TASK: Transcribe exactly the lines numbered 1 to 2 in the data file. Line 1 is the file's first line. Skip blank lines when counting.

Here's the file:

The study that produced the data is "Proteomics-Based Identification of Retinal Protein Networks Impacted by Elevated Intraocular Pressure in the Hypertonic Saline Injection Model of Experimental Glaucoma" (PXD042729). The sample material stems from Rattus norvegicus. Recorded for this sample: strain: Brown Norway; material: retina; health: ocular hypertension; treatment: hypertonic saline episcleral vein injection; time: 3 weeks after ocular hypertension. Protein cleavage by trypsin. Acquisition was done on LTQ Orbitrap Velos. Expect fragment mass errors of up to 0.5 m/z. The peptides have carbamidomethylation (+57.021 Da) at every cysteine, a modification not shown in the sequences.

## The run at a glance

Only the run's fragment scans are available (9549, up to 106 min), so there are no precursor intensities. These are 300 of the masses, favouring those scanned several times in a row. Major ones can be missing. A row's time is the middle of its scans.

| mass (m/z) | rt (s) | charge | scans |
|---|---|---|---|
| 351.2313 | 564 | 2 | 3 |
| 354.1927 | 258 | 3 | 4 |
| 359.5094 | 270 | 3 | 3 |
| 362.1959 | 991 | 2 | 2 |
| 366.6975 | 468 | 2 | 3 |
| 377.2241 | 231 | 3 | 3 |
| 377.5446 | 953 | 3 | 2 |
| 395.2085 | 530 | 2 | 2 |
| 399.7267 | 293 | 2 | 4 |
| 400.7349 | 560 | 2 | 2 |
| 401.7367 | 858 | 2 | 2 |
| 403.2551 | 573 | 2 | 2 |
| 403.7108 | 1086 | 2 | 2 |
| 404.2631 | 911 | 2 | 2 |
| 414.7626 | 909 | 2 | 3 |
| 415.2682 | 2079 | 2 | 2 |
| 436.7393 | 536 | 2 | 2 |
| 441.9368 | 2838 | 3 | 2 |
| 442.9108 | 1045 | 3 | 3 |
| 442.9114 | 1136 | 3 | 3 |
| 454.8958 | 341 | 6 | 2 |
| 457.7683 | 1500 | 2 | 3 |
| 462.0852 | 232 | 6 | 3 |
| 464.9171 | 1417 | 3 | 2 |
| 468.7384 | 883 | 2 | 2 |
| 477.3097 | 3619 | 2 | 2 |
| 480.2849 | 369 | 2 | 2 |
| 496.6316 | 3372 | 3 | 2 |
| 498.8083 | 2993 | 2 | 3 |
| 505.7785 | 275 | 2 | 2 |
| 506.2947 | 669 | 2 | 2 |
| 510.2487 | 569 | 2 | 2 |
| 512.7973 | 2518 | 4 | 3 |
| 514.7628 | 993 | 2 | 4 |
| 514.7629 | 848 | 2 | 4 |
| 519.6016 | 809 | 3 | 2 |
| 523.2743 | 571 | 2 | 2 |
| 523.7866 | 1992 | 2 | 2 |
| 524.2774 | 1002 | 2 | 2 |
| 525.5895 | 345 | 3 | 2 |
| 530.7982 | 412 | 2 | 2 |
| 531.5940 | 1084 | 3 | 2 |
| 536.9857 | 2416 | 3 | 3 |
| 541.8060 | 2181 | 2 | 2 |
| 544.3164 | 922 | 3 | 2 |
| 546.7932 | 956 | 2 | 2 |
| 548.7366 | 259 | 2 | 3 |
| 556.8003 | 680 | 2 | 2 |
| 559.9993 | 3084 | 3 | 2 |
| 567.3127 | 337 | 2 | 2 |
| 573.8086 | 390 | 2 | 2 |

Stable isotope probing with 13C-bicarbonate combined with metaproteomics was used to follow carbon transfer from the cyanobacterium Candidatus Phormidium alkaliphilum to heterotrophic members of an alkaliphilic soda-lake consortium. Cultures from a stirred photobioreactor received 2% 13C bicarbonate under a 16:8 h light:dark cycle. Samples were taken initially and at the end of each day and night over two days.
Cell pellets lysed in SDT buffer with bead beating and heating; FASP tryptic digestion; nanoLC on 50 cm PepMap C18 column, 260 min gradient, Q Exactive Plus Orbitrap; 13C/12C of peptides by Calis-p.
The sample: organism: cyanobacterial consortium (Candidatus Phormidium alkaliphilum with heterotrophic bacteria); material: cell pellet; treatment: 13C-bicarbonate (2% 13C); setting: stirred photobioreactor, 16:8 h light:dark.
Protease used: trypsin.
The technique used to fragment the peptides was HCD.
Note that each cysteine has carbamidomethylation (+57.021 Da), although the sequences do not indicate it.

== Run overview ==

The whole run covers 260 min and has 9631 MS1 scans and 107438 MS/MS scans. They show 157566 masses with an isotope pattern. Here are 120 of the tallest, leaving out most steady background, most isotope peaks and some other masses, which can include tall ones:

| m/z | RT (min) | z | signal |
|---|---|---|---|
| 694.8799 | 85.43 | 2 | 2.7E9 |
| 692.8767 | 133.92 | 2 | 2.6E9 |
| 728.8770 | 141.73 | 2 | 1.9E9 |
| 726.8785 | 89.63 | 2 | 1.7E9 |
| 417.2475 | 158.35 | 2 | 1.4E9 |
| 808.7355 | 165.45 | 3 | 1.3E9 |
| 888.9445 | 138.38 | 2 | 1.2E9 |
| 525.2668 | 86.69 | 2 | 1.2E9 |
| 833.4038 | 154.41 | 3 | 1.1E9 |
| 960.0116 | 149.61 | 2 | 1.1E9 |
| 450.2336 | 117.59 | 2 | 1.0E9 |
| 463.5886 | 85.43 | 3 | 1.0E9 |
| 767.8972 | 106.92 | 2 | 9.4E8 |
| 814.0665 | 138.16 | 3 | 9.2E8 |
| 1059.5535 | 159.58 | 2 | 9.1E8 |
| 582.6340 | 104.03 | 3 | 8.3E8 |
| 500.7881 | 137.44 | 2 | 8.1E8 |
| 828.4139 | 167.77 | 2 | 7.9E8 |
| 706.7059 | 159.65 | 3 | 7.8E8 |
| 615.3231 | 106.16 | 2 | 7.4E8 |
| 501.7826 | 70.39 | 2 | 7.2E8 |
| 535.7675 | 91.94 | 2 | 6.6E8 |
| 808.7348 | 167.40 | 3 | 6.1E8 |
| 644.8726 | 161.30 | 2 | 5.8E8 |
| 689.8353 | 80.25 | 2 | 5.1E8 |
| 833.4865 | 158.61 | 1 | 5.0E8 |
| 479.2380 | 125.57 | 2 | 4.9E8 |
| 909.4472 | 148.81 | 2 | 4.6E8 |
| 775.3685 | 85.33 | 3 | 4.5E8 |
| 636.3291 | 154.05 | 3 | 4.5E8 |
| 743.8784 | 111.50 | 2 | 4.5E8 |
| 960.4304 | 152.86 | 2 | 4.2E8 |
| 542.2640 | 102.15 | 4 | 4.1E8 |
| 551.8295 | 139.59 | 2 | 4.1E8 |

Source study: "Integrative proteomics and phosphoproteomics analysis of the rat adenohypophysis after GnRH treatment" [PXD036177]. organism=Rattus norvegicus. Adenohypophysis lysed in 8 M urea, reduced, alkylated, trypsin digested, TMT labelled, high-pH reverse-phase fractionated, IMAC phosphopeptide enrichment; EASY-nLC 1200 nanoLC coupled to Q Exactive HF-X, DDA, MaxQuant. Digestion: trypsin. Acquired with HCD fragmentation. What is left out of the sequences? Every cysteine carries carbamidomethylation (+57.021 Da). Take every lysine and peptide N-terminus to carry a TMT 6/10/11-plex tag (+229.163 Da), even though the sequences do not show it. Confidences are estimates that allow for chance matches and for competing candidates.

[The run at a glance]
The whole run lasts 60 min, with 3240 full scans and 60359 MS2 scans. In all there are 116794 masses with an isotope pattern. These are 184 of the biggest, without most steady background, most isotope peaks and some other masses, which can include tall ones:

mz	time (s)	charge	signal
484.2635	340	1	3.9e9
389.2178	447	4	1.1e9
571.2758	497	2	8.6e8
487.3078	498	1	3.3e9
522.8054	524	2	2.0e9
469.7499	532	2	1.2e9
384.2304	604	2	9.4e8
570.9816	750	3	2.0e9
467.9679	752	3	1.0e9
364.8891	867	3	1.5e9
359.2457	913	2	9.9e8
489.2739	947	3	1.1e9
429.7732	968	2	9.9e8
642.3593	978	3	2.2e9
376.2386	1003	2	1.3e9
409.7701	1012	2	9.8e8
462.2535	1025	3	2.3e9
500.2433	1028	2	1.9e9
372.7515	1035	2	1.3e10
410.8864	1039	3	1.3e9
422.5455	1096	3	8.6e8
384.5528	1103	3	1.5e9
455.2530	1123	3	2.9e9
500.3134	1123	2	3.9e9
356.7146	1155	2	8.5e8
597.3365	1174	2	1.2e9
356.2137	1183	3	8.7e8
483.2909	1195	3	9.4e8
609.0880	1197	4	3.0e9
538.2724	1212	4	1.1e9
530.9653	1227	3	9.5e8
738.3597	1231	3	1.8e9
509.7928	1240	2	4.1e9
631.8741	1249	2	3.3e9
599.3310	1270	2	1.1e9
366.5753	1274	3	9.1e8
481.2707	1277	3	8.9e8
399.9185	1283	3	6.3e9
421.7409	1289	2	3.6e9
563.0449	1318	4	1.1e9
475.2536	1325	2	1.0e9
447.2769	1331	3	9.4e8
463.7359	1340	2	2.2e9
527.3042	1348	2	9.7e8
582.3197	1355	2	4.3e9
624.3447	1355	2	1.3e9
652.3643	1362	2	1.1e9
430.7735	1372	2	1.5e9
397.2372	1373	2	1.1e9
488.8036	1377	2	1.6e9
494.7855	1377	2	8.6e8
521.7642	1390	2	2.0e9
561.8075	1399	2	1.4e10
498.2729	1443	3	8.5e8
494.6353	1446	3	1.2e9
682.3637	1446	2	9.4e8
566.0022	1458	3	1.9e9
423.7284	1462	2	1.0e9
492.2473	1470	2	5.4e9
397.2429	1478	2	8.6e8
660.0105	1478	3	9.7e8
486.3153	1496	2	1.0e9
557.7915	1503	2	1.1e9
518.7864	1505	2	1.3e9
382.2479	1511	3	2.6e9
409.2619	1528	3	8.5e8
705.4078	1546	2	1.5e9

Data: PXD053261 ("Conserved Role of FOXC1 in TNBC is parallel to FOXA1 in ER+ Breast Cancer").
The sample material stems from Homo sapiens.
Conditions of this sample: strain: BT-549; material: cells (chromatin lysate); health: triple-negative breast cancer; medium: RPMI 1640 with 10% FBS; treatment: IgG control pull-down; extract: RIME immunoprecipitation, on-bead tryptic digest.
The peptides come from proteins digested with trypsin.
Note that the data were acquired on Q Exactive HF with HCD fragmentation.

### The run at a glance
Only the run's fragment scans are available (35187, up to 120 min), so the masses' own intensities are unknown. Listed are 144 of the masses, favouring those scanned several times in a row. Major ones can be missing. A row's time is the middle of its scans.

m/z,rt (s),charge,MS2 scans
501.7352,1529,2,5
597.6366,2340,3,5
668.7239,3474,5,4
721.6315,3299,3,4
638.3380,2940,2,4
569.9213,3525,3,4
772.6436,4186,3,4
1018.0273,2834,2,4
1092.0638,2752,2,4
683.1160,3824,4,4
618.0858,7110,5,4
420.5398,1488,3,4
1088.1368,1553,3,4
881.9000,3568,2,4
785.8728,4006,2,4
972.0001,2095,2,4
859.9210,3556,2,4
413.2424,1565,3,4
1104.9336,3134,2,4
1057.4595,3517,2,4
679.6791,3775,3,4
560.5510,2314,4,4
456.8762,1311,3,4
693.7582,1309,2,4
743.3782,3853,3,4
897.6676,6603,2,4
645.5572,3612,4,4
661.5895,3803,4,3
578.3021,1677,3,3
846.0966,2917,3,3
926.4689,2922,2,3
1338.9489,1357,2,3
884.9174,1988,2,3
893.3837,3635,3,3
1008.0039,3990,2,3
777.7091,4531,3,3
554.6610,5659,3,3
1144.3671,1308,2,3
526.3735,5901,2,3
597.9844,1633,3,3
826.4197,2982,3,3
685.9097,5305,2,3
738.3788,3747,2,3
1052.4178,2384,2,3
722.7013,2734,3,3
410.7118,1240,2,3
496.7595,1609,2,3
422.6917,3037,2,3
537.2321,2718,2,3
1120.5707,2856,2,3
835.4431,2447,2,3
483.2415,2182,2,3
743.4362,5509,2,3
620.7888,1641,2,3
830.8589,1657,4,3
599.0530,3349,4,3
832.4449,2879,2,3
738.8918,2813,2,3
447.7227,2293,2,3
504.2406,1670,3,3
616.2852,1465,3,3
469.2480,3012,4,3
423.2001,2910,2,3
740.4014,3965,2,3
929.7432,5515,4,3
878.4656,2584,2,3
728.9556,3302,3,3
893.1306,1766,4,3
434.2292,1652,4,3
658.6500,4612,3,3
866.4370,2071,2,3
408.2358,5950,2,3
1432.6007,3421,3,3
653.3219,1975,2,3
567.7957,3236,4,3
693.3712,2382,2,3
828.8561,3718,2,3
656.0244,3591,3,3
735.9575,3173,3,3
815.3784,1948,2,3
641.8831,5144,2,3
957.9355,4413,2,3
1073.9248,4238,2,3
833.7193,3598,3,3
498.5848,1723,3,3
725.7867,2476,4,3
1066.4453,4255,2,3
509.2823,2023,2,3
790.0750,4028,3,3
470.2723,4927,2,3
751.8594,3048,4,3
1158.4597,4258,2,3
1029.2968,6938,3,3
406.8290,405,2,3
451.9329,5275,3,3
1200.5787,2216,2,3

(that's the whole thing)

The study that produced the data is "Proteomics-Based Identification of Retinal Protein Networks Impacted by Elevated Intraocular Pressure in the Hypertonic Saline Injection Model of Experimental Glaucoma" (PXD042729). The sample material stems from Rattus norvegicus. Recorded for this sample: strain: Brown Norway; material: retina; health: ocular hypertension; treatment: hypertonic saline episcleral vein injection; time: 3 weeks after ocular hypertension. Protein cleavage by trypsin. Acquisition was done on LTQ Orbitrap Velos. Expect fragment mass errors of up to 0.5 m/z. The peptides have carbamidomethylation (+57.021 Da) at every cysteine, a modification not shown in the sequences.

## The run at a glance